Friday, November 8, 2013

A Brooklyn Walking Tour For Those With Big Appetites

As our small group stood outside the New Utrecht Reformed Church under a pole where the district once flew the first American flag, essentially thumbing its nose at the British, Dom Gervasi, owner of Made in Brooklyn Tours, declared, “Bensonhurst is the Texas of Brooklyn.” The moniker seemed fitting for this neighborhood long dominated by big attitude. Once known for its mob connections and gang-related activities, the neighborhood formerly known as New Utrecht, one of the six original towns making up today's Brooklyn, didn't go the way of its not-so-distant but uber hip Brooklyn neighbor, Williamsburg. Instead, this now easy-going, primarily blue-collar district maintains its Italian-American roots while seamlessly melding with a United Nations array of immigrants from China, Central America, Mexico and Eastern Europe. Strolling through residential and commercial neighborhoods dominated by low-slung buildings, Dom showed off some of Bensonhurst's authentic food shops that are traditionally Italian-American.

Panino Rustico, owned by a life-long resident, is considered one of the top panini eateries around. Though you might think that paninis are a U.S. construction, their trendiness goes back to Milan, Italy circa 1980 where well-to-do teens favoring American-made jeans, sunglasses and shoes, would hang out at Al Panino, a sandwich shop, hence the term paninaro to denote this culture. Panino Rustico, a two-year-old Bensonhurst-based eatery, serves up 34 different paninis, made with ciabatta bread from Il Fornaretto, a bakery that's just about seven blocks away. Among those I sampled, it was a tie between the prosciutto with fresh mozzarella, roasted red pepper, arugula and basil pesto; and the porchetta, smoked mozzarella and sauteed broccoli rabe. So I polished off both, which was probably not the smartest idea, given that our next stop was a premier hero joint.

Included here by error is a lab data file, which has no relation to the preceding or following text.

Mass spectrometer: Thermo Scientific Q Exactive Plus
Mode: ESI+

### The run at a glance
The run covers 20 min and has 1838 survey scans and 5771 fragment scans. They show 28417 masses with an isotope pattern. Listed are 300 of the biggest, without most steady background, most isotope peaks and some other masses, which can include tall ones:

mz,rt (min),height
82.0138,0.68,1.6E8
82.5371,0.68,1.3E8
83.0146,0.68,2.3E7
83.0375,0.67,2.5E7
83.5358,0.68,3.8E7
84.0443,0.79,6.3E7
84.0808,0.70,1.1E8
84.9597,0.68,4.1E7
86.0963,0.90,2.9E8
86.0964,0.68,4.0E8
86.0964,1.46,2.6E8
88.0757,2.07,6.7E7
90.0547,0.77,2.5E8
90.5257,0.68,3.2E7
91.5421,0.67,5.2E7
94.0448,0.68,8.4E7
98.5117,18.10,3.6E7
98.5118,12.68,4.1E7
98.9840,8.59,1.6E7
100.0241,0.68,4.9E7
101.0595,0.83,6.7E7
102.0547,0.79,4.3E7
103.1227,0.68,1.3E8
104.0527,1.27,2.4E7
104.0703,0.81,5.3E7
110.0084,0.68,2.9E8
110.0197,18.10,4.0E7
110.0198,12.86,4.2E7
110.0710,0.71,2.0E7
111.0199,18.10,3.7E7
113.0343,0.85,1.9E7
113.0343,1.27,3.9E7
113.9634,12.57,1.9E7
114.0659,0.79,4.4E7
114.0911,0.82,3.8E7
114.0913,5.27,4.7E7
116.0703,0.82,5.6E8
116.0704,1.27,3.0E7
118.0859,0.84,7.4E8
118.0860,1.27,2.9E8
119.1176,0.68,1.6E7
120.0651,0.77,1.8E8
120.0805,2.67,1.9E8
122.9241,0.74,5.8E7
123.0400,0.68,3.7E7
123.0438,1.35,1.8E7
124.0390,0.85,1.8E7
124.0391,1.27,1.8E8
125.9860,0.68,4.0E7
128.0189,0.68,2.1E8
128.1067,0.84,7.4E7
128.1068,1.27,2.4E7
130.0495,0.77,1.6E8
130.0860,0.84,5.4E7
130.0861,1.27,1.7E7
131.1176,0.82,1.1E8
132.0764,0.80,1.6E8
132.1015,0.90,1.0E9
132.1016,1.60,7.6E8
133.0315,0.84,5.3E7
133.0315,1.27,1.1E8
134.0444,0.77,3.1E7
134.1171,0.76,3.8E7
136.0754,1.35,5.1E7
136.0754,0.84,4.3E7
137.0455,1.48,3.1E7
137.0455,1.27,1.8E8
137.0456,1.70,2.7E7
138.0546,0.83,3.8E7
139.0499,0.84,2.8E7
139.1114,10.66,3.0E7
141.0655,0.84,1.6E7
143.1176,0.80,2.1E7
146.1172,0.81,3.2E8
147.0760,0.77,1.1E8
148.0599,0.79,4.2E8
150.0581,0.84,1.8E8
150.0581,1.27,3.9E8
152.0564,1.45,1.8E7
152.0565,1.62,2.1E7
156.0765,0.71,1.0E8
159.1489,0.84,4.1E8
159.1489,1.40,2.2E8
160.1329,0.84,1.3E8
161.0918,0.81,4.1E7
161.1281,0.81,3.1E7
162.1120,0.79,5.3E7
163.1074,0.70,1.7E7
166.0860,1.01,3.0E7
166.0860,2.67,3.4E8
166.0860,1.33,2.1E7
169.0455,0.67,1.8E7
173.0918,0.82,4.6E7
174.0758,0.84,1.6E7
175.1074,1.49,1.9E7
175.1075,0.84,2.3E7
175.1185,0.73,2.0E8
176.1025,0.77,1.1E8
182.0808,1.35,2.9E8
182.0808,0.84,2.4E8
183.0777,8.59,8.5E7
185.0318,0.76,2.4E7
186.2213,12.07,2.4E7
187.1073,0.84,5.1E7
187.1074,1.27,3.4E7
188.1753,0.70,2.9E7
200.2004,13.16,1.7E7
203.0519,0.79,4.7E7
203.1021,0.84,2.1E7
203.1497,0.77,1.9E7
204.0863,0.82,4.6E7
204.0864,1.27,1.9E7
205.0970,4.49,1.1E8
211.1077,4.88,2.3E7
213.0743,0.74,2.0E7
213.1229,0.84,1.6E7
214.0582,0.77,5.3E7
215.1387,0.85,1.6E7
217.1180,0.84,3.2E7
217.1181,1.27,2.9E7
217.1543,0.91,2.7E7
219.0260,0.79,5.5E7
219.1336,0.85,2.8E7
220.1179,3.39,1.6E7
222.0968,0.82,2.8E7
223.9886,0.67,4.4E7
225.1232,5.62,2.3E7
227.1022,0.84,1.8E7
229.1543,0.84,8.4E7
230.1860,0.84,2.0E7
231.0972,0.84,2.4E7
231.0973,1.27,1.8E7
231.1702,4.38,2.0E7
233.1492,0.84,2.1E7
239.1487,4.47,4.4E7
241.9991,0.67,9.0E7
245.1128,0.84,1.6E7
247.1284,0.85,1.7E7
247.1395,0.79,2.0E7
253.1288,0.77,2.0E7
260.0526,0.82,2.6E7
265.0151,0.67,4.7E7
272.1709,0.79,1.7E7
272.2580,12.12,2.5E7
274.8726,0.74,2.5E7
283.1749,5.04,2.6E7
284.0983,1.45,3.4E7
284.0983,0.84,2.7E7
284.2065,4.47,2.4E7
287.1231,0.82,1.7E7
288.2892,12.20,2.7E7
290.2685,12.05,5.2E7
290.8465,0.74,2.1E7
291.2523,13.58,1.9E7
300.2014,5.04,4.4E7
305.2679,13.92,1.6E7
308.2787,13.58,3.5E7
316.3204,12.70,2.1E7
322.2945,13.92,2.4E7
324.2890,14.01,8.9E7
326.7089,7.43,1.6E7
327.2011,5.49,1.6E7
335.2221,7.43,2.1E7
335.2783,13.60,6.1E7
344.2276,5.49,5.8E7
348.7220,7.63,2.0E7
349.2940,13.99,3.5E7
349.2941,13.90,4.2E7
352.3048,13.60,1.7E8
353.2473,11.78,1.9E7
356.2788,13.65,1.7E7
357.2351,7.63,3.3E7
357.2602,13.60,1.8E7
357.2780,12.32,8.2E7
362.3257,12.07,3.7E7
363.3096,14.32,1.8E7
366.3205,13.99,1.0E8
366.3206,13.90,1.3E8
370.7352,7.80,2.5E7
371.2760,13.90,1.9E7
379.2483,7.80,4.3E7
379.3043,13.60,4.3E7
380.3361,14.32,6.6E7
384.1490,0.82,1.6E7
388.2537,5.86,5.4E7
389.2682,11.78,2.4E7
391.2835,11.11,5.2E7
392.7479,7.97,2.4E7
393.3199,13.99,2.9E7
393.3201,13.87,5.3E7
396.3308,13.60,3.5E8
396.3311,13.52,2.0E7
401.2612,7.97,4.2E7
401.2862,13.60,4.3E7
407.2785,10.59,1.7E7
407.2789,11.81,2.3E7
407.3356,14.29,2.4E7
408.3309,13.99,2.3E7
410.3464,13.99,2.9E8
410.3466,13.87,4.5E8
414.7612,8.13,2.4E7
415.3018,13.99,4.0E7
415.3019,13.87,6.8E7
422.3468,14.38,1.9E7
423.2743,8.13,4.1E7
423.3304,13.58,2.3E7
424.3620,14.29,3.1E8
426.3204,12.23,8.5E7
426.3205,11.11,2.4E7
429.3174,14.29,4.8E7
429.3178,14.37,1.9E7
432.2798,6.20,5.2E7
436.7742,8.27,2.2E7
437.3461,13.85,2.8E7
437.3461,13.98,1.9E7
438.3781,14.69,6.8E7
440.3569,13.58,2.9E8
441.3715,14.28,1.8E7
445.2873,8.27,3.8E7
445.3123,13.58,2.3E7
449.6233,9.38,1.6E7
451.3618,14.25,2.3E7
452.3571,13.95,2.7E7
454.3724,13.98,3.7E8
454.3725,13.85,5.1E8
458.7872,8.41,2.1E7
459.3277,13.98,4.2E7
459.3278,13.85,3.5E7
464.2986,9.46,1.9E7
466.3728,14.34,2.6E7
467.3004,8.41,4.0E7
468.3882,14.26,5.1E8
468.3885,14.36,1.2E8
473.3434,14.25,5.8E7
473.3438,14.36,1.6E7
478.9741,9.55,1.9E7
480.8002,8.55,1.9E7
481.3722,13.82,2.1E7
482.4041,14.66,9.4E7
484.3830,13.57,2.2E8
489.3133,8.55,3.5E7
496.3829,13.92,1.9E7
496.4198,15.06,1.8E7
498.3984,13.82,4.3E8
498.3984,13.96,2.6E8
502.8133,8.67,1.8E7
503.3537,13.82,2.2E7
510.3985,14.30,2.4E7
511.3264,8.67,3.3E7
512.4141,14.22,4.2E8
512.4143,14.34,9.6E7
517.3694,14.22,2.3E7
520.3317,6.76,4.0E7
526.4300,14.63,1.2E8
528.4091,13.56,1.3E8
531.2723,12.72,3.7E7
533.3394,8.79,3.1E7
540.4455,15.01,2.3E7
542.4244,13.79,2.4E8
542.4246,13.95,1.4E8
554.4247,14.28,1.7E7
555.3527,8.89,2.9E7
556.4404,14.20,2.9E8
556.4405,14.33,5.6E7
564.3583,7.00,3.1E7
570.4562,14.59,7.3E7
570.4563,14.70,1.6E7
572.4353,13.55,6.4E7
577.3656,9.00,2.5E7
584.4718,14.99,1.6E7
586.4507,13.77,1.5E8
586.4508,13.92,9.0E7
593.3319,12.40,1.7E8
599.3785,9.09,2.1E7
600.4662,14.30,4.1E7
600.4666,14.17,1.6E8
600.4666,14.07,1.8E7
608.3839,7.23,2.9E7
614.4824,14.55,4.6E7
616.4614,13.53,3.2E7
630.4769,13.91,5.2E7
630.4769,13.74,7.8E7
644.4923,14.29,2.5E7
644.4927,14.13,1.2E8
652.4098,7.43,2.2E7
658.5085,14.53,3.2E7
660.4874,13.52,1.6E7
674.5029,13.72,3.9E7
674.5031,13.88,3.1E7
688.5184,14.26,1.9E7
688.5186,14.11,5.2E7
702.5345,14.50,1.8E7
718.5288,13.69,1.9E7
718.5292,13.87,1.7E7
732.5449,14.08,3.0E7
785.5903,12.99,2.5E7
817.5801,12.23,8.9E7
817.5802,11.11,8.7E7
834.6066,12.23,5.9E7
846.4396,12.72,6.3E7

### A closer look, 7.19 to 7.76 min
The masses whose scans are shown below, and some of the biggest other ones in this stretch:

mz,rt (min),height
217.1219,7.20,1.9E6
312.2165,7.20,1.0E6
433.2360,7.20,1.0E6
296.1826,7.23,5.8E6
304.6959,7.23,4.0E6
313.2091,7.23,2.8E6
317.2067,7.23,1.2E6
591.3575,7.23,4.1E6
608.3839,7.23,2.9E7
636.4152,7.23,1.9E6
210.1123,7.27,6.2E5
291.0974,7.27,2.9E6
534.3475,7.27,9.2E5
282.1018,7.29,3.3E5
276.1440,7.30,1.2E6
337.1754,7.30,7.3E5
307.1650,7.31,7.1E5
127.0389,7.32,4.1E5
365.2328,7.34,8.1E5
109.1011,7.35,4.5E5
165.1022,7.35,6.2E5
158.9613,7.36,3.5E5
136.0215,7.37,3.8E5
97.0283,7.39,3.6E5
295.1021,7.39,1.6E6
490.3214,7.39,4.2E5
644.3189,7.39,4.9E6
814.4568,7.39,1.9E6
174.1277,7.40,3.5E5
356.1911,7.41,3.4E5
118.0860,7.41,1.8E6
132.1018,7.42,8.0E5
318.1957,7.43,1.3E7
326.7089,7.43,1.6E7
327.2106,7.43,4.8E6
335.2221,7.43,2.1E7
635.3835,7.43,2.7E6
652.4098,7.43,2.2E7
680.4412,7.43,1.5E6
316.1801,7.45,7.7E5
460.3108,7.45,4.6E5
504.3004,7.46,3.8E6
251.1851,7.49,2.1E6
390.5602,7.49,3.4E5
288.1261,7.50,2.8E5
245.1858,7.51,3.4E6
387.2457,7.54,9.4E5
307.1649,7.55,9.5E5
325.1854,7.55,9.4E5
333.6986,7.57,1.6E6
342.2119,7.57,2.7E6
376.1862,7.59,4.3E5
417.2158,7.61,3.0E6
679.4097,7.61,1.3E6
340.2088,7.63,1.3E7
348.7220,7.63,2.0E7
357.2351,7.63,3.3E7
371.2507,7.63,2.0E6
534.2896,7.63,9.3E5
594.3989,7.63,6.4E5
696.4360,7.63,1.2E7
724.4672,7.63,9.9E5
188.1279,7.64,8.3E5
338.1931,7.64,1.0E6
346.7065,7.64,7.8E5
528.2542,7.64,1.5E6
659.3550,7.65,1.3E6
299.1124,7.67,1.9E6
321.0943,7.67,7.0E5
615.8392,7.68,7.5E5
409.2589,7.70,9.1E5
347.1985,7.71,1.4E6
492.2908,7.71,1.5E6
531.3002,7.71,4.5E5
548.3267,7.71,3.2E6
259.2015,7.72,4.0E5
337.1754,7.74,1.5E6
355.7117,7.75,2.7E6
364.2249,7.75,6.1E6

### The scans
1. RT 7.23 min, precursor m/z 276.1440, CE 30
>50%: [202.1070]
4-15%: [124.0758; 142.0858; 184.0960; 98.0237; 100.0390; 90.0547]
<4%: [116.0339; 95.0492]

Lioni Italian Heroes crafts more than 150 different varieties, each named mostly for famous Italian-Americans based on ingredients that they preferred or, in the case of historical figures, what we presume would fit their personality, according to Bensonhurst native and owner Paul Despirito. Number 69, the Christopher Columbus, is packed with roast beef, sopressato, fresh mozzarella, Italian sausage and stuffed mushrooms. Number 60, the Marisa Tomei, heralds her love of eggplant; the Frank Sinatra includes his two loves: salami and fresh mozzarella, the ingredient originally attached to the Lioni name. Each sandwich is immense, stretching some 13 inches and weighing in at nearly two pounds. (I only had room for a small bite but took the rest of this enormous sandwich home for the next day's lunch and dinner.) In keeping with a days-of-yore vibe, we washed down our heroes with a Manhattan Special, a carbonated coffee beverage that dates to the 1890s. (Made in Brooklyn, of course.) “There are deep roots here,” says Paul who took over this 20-year-old business several years ago, keeping it much the same, including the smoking of their own mozzarella with hickory wood, and simply adding to an already successful menu. “This is Brooklyn,” reflects Paul who says that Lioni's gives you a taste of what it's like to live here. “We make sandwiches the way we would make 'em in our houses on a Sunday night,” adds Paul.

Homemade raviolis keep customers flocking from all over to Pastosa Ravioli, an almost 50-year-old Italian specialty company with this, their largest store, smack in the middle of Bensonhurst. This family-owned business started by the Ajellos has a loyal patronage. No wonder, considering they make more than 30 types of raviolis, including truffle, butternut squash, lobster, pumpkin and crab, and stock their shelves and refrigerated cases with fresh gnocchi and tortellini as well as high-quality goods mostly imported from Italy.

Villabate Alba Pasticceria, formed via a merger of two respected Sicilian companies, maintains its ties with the home country. In fact, with a massive ceiling mural depicting angels, and myriad statues of Jesus and Mary reigning over the interior, it does feel like you're not so far from the shores of a Sicilian village. Whether you're sipping a strong espresso, enjoying a chocolate gelato or digging into the creamiest of cannolis – or consuming all three – you'll know that this shop is about the authentic Italian experience. (Their pastry selection is impressive, to be sure, and if you're thinking of visiting right before a holiday, be prepared for massive lines.) I'm a cannoli aficionado and found the creamy texture and light flavor of the filling, and the flakiness of the shell to reflect the best cannoli I've ever sampled anywhere in the U.S., and on par with those I discovered when bicycling around Italy.